Ceramic Fireplaces and Leather Doors: Inside the Paris Atelier and Home of Valentine Schlegel
Once a forgotten name in French Post-War decorative arts, the late ceramicist Valentine Schlegel came roaring back to prominence in the contemporary design and art world a few years back, becoming a muse to the likes of Simone Bodmer-Turner, Rogan Gregory, and others who appreciated her sculpted organic forms. And yet in spite of — or more likely because of — her resurgence, her longtime Paris apartment and studio was recently emptied out entirely and sold at auction. I was lucky enough to photograph it before that happened.
Schlegel was born in 1925, in the French port city of Séte. Her parents were well-to-do craftspeople who let her engage in activities that were not exactly considered part of a young lady’s life in their time. From her parents, Valentine learned her love of handwork and the tools that made it possible. She later studied at art school in Montpellier, and after she came to Paris in 1945, she focused on the creation of original ceramics. In her vases, which were reminiscent of biological forms, she processed contemporary tendencies toward organic sculpture and design in her own way, her work balancing on the edge of useful and artistic forms. In many ways, she helped to change the view of the position of women in the creative industry. She had an adventurous nature and was passionate about her work until the end, when she died at the age of 96 in 2021.
It was one year later that I got access to her former studio and apartment, courtesy of her neighbor Charlotte Gourçon, who visited Schlegel many times while she was still alive. Gourçon was the one who established an Instagram account dedicated to Schlegel’s work. “I met her for the first time in the summer of 2019,” Gourçon says. “We both lived in the same neighborhood in Alésia. I passed her studio every day on my way home from work. Spending my Sundays at her place with journalist Anne Gaillard was like a refuge. To be in this atelier shaped by Valentine herself, to discover her tools, her famous knife collection, her plaster casts, her drawings, her library, was just amazing. Every corner of her atelier was magical. Even her tiny kitchen, with all its utensils and wooden boards.”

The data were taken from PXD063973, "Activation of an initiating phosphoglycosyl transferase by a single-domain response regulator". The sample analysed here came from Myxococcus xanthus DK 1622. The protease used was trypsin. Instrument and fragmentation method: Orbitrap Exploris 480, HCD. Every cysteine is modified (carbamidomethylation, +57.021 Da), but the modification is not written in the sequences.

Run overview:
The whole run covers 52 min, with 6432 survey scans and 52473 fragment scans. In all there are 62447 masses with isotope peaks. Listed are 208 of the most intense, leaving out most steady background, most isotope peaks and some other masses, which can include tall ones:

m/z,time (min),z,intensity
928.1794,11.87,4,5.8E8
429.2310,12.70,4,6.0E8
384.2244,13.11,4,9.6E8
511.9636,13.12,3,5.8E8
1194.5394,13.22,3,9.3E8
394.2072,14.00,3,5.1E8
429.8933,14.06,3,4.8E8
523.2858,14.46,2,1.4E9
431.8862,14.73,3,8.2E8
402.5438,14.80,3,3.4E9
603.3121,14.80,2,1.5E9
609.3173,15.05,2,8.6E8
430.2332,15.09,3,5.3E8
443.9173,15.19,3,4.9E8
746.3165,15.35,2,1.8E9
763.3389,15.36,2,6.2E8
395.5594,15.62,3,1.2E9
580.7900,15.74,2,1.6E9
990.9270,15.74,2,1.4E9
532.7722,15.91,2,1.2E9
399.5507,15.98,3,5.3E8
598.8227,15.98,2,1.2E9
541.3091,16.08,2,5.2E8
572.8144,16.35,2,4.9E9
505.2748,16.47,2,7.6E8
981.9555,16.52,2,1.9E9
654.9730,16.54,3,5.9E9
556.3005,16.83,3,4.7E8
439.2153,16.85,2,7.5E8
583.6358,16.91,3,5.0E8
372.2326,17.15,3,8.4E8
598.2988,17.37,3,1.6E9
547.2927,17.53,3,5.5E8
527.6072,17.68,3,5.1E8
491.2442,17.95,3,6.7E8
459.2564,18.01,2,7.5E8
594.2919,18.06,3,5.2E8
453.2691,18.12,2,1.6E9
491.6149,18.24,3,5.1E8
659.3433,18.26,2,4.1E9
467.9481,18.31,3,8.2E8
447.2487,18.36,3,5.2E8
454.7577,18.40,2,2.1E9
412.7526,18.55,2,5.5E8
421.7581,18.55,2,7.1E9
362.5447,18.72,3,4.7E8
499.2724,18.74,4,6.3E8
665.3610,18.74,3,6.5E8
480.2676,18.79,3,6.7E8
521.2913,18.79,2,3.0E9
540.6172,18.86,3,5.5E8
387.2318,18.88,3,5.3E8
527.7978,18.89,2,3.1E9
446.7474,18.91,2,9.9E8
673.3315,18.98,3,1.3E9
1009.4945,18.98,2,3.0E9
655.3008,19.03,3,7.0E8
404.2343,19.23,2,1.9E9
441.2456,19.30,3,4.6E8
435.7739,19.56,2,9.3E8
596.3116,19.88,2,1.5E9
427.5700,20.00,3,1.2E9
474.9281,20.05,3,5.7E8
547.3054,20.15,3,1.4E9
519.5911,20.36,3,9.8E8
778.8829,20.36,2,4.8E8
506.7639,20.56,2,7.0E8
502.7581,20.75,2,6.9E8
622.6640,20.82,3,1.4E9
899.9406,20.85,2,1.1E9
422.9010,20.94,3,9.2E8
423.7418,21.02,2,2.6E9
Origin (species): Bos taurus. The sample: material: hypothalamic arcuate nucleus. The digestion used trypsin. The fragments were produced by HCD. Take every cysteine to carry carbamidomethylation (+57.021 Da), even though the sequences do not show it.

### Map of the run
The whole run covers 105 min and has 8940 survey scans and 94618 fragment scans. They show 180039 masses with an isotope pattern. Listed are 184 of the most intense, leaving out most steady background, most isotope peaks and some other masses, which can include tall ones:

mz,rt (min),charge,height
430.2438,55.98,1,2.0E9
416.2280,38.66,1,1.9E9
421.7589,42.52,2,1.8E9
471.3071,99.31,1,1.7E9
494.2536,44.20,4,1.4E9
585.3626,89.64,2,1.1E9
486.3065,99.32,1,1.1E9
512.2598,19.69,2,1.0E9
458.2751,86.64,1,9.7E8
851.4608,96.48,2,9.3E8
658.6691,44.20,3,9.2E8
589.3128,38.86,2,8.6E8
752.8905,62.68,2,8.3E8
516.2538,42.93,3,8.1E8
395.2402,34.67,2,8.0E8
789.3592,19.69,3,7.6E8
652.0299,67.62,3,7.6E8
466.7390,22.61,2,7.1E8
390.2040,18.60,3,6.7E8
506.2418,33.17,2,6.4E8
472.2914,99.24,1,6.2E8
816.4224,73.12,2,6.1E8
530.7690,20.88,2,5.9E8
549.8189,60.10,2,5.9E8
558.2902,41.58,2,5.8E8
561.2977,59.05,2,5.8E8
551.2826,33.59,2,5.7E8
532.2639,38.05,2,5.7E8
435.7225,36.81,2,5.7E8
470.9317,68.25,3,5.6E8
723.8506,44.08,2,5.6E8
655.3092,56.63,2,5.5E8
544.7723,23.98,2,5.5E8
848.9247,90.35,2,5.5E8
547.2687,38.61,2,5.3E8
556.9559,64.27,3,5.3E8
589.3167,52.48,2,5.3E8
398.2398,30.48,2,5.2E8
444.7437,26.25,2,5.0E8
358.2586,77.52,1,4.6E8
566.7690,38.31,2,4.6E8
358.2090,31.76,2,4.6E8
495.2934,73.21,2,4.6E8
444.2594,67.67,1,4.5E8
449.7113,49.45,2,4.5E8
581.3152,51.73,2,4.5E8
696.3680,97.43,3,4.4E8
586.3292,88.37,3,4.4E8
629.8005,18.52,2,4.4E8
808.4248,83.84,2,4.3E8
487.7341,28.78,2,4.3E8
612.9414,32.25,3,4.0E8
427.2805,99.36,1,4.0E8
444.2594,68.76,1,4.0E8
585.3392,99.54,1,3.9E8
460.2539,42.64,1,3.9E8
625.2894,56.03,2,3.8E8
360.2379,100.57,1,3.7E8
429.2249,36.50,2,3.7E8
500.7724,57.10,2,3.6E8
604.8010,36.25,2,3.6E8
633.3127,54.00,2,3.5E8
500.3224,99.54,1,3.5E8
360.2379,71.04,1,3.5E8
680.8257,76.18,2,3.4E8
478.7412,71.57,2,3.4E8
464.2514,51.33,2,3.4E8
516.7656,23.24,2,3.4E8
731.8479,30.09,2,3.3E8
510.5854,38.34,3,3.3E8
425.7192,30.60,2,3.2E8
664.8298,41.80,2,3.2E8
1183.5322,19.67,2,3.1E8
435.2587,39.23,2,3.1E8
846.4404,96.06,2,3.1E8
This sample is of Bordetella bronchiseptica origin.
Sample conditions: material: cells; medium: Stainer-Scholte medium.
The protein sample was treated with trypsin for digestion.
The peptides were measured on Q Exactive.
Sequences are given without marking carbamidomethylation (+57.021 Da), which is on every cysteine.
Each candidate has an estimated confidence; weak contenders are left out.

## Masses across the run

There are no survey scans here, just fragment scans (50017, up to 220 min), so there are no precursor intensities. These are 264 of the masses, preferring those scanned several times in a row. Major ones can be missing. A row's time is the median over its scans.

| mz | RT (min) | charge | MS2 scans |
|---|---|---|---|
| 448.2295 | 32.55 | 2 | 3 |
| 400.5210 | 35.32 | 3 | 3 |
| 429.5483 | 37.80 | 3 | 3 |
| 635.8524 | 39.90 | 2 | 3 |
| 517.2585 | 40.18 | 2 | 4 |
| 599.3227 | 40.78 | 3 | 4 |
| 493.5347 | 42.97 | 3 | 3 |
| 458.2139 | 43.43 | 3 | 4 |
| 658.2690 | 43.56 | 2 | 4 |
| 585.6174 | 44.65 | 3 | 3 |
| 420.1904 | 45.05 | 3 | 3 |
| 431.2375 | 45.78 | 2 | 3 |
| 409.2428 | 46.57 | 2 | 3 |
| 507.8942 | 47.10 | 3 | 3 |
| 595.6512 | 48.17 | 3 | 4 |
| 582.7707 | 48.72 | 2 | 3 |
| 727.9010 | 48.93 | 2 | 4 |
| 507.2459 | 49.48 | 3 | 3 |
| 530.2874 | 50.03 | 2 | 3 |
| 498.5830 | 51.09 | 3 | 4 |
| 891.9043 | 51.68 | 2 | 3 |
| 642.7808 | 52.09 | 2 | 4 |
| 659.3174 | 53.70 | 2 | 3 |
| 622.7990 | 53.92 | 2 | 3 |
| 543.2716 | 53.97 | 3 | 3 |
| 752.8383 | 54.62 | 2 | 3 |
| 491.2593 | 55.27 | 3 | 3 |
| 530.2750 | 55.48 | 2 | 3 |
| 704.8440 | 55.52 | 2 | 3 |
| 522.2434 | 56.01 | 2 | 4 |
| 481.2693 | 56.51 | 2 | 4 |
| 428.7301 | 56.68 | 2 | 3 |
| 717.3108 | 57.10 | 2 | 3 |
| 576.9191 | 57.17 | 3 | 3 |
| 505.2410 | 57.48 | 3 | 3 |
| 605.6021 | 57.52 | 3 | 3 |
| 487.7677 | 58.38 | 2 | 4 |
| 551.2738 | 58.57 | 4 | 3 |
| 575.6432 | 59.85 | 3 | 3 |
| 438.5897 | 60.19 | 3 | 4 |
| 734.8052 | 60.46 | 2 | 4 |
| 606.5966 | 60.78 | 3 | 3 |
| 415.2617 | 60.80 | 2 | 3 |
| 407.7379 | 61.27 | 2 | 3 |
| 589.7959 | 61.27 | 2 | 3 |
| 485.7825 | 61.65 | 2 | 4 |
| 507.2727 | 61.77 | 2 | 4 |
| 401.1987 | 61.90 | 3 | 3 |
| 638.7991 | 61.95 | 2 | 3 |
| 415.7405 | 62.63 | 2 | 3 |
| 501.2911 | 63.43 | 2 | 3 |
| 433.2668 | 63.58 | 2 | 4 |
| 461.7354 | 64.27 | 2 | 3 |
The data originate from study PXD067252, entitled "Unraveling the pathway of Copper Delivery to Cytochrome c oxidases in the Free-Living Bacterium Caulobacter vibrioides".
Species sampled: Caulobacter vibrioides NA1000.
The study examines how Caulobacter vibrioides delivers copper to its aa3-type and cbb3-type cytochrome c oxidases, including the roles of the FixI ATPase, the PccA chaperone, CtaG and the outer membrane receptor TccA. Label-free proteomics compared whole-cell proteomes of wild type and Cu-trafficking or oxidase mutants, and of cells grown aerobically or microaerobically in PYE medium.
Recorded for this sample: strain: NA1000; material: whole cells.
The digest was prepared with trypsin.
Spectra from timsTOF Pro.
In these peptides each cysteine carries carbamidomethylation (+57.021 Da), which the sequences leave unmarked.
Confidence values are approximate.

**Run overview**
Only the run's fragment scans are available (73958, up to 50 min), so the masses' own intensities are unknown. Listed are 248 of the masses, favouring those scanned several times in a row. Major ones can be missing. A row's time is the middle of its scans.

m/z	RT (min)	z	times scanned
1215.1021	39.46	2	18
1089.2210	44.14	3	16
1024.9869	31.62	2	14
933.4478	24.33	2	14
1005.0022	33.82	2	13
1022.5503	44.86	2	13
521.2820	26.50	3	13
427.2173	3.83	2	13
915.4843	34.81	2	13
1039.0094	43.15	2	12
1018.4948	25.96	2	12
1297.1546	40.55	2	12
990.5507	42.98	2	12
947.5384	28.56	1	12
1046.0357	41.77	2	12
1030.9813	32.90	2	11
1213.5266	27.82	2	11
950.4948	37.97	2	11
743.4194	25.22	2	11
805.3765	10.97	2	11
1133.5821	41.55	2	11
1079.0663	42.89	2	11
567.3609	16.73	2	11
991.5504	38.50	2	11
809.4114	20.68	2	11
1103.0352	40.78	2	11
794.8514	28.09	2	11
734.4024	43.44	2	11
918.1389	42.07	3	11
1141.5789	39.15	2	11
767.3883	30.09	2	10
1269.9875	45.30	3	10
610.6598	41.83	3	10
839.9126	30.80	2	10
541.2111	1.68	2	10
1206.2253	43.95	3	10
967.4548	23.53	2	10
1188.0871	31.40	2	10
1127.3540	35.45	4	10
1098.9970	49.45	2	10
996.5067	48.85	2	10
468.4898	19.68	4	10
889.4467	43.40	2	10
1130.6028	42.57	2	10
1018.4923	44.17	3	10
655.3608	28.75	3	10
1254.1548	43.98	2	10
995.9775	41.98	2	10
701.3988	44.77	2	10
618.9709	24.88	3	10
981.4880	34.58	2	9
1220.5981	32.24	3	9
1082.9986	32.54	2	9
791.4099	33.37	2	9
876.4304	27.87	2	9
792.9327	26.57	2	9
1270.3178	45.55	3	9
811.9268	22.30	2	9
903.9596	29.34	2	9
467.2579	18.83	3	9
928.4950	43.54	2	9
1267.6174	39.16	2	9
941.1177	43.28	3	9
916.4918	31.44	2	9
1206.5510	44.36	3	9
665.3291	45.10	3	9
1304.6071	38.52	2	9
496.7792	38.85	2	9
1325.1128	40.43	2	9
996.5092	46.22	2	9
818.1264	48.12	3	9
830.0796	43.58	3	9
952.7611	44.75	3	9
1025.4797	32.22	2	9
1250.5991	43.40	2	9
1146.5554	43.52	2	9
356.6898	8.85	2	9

Designed during the 1970s, Schlegel’s apartment and studio were conceived as an artificial cave, modeled in plaster. It was created during the time that she specialized in designing private apartment interiors, which she transformed into similarly organically shaped spaces. It was primarily fireplaces that she portrayed in these interiors with sculptural self-confidence. Round curves, dynamic forms, and often hybrid structures connecting the heating elements themselves with the built-in shelves or benches gave her fireplaces an unmistakable character. Similar ones can be found in her former apartment and studio as well.
While its ground floor — divided into an atelier, kitchen, and small bedroom — was inhabited by Valentine herself, the first-floor apartment was occupied by her friend Yvonne Brunhammer, writer, curator, and director of Musée des Arts Décoratifs in Paris, who died a few months before Valentine. “I often saw Yvonne in the evening when I came back from work, at her window,” notes Gourçon. “Sometimes she was on the ground floor with Valentine, saying hello to me with a wave of her hand.”
Apart from freeform organic walls and built-in elements, Schlegel designed and crafted many original pieces for her and Brunhammer’s place, including the leather doors that connect the ground floor studio with the staircase leading to the first floor. Brunhammer’s apartment was furnished with many exceptional pieces of furniture, including Schlegel’s own mosaic table, lamps by Isamu Noguchi, and a Kyoto table by Shiro Kuramata.
“Thanks to the Instagram account I created shortly before Valentine’s death, many more people have discovered or rediscovered her work. But also thanks to the book by Hélène Bertin, who did an exceptional job paying homage to her career,” says Gourçon, referring to Bertin’s 2017 book Cette Femme Pourrait Dormir Dans L’Eau. “Now the atelier has been sold, and we’re waiting for renovations to begin so that the space might be opened to the public one day.”